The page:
I considered, as I always did, when that kind of an offer came up. A quick peek at the future news could pay off. “It’s complicated.”

“You believe it, don’t you?”

I sighed. Explaining the science to her wasn’t worth it, and she wouldn’t agree with me, regardless. Until you’ve seen it, you’ll never understand how vast and timeless a single grain of sand can be. “There isn’t enough money in the world to make me go to the future,” I said. “Too many variables.”

“The Grandfather Paradox?”

No, she didn’t understand what she was saying, but there it was. My out. I made my next nod an apology. “So, you understand,” I said.

She smiled back at me. “Of course, I do.” She shifted her weight, and got up. I was relieved. She wasn’t going to be a problem. “I’m sorry I wasted your time,” she said.

I shrugged it off. I didn’t need the job. I didn’t need any job. That made it easier to say no. “If you think of anything else you need,” I said. “If it’s within our parameters…”

“Oh, I’ll call you.” A wistful sigh, and I still felt guilty for saying no. She was out the door, and headed back to wherever she came from before I could say anything else.

I followed her into the rain, just to make sure she got back to her car alright. Nobody ever looks for a borrowed quantum distortion generator in a rough neighborhood, but I was uneasy about letting her walk alone. “Hey. Let me walk you to your car.”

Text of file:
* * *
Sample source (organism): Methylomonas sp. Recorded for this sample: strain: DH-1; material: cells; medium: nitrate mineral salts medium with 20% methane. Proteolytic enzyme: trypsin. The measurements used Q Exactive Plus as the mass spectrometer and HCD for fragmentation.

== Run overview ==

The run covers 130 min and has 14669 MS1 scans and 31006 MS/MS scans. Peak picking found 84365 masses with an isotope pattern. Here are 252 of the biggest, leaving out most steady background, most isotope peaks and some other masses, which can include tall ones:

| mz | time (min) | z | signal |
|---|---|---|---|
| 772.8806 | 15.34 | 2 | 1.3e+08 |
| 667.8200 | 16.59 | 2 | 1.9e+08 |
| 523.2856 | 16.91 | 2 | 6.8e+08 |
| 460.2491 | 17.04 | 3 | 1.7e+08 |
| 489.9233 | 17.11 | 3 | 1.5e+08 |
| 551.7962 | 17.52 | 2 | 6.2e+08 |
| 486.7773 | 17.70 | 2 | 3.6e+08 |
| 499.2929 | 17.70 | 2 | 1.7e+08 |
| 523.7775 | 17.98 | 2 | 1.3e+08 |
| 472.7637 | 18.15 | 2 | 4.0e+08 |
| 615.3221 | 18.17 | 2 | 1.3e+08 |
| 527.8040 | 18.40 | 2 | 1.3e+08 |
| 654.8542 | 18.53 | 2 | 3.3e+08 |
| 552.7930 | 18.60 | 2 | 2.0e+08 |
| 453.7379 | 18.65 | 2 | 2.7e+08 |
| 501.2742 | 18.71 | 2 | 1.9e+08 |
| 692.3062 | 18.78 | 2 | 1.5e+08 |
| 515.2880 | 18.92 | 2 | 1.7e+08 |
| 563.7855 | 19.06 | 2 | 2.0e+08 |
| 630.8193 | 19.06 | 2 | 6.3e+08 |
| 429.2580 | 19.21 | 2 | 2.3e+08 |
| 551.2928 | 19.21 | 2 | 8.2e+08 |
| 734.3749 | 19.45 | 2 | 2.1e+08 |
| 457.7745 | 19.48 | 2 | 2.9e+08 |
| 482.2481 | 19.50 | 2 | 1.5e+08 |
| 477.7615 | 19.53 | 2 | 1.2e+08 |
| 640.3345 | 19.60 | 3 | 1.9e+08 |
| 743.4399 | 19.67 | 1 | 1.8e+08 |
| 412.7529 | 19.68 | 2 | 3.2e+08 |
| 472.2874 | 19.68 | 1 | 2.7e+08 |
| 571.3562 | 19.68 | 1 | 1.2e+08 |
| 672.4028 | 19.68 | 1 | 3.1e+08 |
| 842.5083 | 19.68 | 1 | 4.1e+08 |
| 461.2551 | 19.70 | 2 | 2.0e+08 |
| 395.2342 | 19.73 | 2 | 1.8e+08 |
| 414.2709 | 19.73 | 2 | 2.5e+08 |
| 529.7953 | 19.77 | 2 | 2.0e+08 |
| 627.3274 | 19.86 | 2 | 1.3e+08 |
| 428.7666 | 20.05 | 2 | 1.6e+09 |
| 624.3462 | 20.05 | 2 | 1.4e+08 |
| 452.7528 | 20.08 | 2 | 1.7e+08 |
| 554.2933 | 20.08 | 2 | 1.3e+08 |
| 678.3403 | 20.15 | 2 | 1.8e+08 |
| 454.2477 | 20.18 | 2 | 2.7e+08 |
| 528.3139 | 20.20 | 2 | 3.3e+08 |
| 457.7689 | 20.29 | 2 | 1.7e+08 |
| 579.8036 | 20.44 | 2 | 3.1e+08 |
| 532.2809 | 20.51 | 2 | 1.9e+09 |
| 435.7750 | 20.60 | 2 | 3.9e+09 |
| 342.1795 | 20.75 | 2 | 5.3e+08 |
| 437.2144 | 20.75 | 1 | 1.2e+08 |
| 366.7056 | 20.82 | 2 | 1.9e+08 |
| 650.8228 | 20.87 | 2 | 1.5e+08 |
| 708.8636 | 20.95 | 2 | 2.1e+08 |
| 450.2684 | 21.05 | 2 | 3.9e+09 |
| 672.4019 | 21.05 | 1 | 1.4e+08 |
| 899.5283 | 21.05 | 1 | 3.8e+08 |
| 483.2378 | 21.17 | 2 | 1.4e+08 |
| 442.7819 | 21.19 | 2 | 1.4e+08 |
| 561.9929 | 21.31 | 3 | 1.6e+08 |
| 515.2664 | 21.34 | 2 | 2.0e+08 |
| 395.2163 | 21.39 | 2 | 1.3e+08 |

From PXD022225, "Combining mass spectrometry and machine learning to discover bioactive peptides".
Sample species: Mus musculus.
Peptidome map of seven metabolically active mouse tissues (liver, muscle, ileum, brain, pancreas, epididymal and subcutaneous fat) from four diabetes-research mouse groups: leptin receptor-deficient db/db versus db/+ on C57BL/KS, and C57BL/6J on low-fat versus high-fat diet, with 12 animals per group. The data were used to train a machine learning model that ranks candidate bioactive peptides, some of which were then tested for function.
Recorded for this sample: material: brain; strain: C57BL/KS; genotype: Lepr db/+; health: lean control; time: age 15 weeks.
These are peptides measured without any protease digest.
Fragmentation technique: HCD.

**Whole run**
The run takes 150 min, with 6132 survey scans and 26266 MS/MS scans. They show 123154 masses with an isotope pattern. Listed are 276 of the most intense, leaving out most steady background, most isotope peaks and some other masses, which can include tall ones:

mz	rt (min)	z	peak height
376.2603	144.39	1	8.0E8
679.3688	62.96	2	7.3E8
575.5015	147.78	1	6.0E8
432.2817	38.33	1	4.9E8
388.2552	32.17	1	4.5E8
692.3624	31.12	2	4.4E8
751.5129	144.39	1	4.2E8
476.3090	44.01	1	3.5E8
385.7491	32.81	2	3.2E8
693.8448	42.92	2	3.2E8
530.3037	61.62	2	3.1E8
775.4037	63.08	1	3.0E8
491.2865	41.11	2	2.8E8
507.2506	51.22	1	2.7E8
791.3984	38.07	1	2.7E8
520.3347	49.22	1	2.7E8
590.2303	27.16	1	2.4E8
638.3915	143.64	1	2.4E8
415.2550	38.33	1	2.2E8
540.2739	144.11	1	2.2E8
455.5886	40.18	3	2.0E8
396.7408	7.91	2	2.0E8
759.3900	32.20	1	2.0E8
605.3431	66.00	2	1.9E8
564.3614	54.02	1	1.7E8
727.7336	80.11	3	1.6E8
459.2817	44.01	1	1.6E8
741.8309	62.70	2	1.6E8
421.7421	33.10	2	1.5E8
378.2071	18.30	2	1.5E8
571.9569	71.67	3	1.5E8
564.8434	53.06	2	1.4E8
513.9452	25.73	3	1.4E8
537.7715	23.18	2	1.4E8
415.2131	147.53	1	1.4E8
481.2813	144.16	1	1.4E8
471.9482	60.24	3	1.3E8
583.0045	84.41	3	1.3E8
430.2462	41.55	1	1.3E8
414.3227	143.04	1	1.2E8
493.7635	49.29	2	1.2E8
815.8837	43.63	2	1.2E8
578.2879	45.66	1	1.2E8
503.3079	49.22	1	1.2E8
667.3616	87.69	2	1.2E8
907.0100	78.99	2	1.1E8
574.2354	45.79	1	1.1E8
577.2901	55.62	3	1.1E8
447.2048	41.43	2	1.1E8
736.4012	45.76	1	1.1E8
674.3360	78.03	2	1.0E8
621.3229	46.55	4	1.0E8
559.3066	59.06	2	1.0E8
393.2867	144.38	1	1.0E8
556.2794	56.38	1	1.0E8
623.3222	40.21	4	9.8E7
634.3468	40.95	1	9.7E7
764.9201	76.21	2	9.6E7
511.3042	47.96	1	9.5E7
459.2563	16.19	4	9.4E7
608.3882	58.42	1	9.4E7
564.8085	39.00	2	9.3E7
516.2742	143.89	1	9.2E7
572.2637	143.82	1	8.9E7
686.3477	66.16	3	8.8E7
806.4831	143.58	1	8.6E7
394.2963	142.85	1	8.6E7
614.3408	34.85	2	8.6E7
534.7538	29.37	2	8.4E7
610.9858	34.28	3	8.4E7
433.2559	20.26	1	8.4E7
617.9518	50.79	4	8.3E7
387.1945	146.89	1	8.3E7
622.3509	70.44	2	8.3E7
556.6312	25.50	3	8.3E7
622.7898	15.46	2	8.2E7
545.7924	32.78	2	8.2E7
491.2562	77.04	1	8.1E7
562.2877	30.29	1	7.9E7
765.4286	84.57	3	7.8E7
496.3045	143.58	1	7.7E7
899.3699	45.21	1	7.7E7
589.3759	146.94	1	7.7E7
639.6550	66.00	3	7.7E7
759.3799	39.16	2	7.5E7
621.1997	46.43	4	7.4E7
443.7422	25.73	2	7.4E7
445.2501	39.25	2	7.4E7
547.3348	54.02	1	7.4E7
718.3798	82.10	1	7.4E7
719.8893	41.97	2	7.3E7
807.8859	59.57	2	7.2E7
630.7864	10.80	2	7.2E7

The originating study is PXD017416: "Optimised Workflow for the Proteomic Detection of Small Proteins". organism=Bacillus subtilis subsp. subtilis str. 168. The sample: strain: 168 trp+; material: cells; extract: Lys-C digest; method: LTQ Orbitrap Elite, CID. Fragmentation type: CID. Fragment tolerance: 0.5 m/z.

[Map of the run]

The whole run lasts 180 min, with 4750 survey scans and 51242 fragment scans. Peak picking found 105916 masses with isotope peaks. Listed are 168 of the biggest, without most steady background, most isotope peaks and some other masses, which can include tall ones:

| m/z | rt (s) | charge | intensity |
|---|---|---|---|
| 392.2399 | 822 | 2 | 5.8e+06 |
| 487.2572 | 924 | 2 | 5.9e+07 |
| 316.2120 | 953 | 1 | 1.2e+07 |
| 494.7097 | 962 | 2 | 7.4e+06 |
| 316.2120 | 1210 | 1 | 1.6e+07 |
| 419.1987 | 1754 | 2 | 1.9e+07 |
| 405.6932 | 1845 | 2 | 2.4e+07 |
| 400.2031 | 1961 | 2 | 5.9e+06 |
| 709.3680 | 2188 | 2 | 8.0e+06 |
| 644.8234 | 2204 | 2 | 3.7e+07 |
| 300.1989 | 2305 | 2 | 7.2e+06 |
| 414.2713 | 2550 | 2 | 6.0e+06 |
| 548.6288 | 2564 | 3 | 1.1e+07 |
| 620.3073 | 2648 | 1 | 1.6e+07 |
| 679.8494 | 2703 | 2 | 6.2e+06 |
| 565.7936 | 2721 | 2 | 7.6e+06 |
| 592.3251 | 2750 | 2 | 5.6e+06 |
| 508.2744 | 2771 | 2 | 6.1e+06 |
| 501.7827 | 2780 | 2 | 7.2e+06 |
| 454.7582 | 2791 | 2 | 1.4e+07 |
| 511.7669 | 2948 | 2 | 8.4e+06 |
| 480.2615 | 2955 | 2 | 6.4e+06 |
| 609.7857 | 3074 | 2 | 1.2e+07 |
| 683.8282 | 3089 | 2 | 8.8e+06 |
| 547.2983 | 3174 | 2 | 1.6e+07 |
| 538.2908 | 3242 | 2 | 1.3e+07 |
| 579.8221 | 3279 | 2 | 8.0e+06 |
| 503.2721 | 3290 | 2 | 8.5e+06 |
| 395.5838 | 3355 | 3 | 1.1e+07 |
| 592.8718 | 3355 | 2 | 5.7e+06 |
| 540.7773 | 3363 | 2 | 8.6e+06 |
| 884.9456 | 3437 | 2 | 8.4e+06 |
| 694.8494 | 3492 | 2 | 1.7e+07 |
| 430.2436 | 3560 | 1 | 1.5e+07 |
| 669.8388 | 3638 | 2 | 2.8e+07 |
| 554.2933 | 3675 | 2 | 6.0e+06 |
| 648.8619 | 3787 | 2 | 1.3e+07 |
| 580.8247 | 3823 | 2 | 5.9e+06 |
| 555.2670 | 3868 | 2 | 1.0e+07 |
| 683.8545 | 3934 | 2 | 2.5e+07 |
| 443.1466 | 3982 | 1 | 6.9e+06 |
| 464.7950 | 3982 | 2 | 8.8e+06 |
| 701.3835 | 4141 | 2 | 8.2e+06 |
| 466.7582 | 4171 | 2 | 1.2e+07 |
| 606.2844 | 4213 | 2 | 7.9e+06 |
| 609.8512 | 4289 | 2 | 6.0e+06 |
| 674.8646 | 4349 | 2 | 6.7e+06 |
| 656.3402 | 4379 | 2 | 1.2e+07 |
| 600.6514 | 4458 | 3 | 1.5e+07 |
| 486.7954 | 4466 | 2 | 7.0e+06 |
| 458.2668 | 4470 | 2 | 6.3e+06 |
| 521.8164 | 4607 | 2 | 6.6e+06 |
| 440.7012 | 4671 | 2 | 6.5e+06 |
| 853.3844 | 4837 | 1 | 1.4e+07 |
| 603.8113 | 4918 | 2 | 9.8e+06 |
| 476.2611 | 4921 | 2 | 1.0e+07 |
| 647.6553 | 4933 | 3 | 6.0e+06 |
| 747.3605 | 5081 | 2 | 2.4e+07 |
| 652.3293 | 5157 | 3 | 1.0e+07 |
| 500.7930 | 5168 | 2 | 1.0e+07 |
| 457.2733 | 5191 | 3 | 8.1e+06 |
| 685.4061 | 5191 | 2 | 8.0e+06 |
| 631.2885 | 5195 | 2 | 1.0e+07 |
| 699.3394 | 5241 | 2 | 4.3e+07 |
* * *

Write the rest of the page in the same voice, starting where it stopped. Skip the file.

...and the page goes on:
She walked a little faster. “I don’t have a car.”

“You live near here? I’ll walk you home. It’s dark.”

She didn’t respond, and she didn’t look at me again. She got to the dead end of the road, and just stood there, with the wind and rain soaking her through.

“You mean, you’re homeless?” People did camp in that park. I hadn’t guessed. I hadn’t even offered her a sandwich. “What could you possibly want in twenty-seven forty-two? I mean–”

“Nothing.” She paced without looking at me. “I don’t want anything. I got what I came for.”

I debated how her mind was. Not good, if she was standing in that neighborhood, in the rain at night. But she got the pass code somewhere, and I tried again. “I’ll call some one. Want a sandwich? I’ll try not to burn the peanut butter.”

“It’s recursive,” she said.

Maybe she wasn’t talking to me. “I don’t understand,” I said. “Lets go somewhere warm.”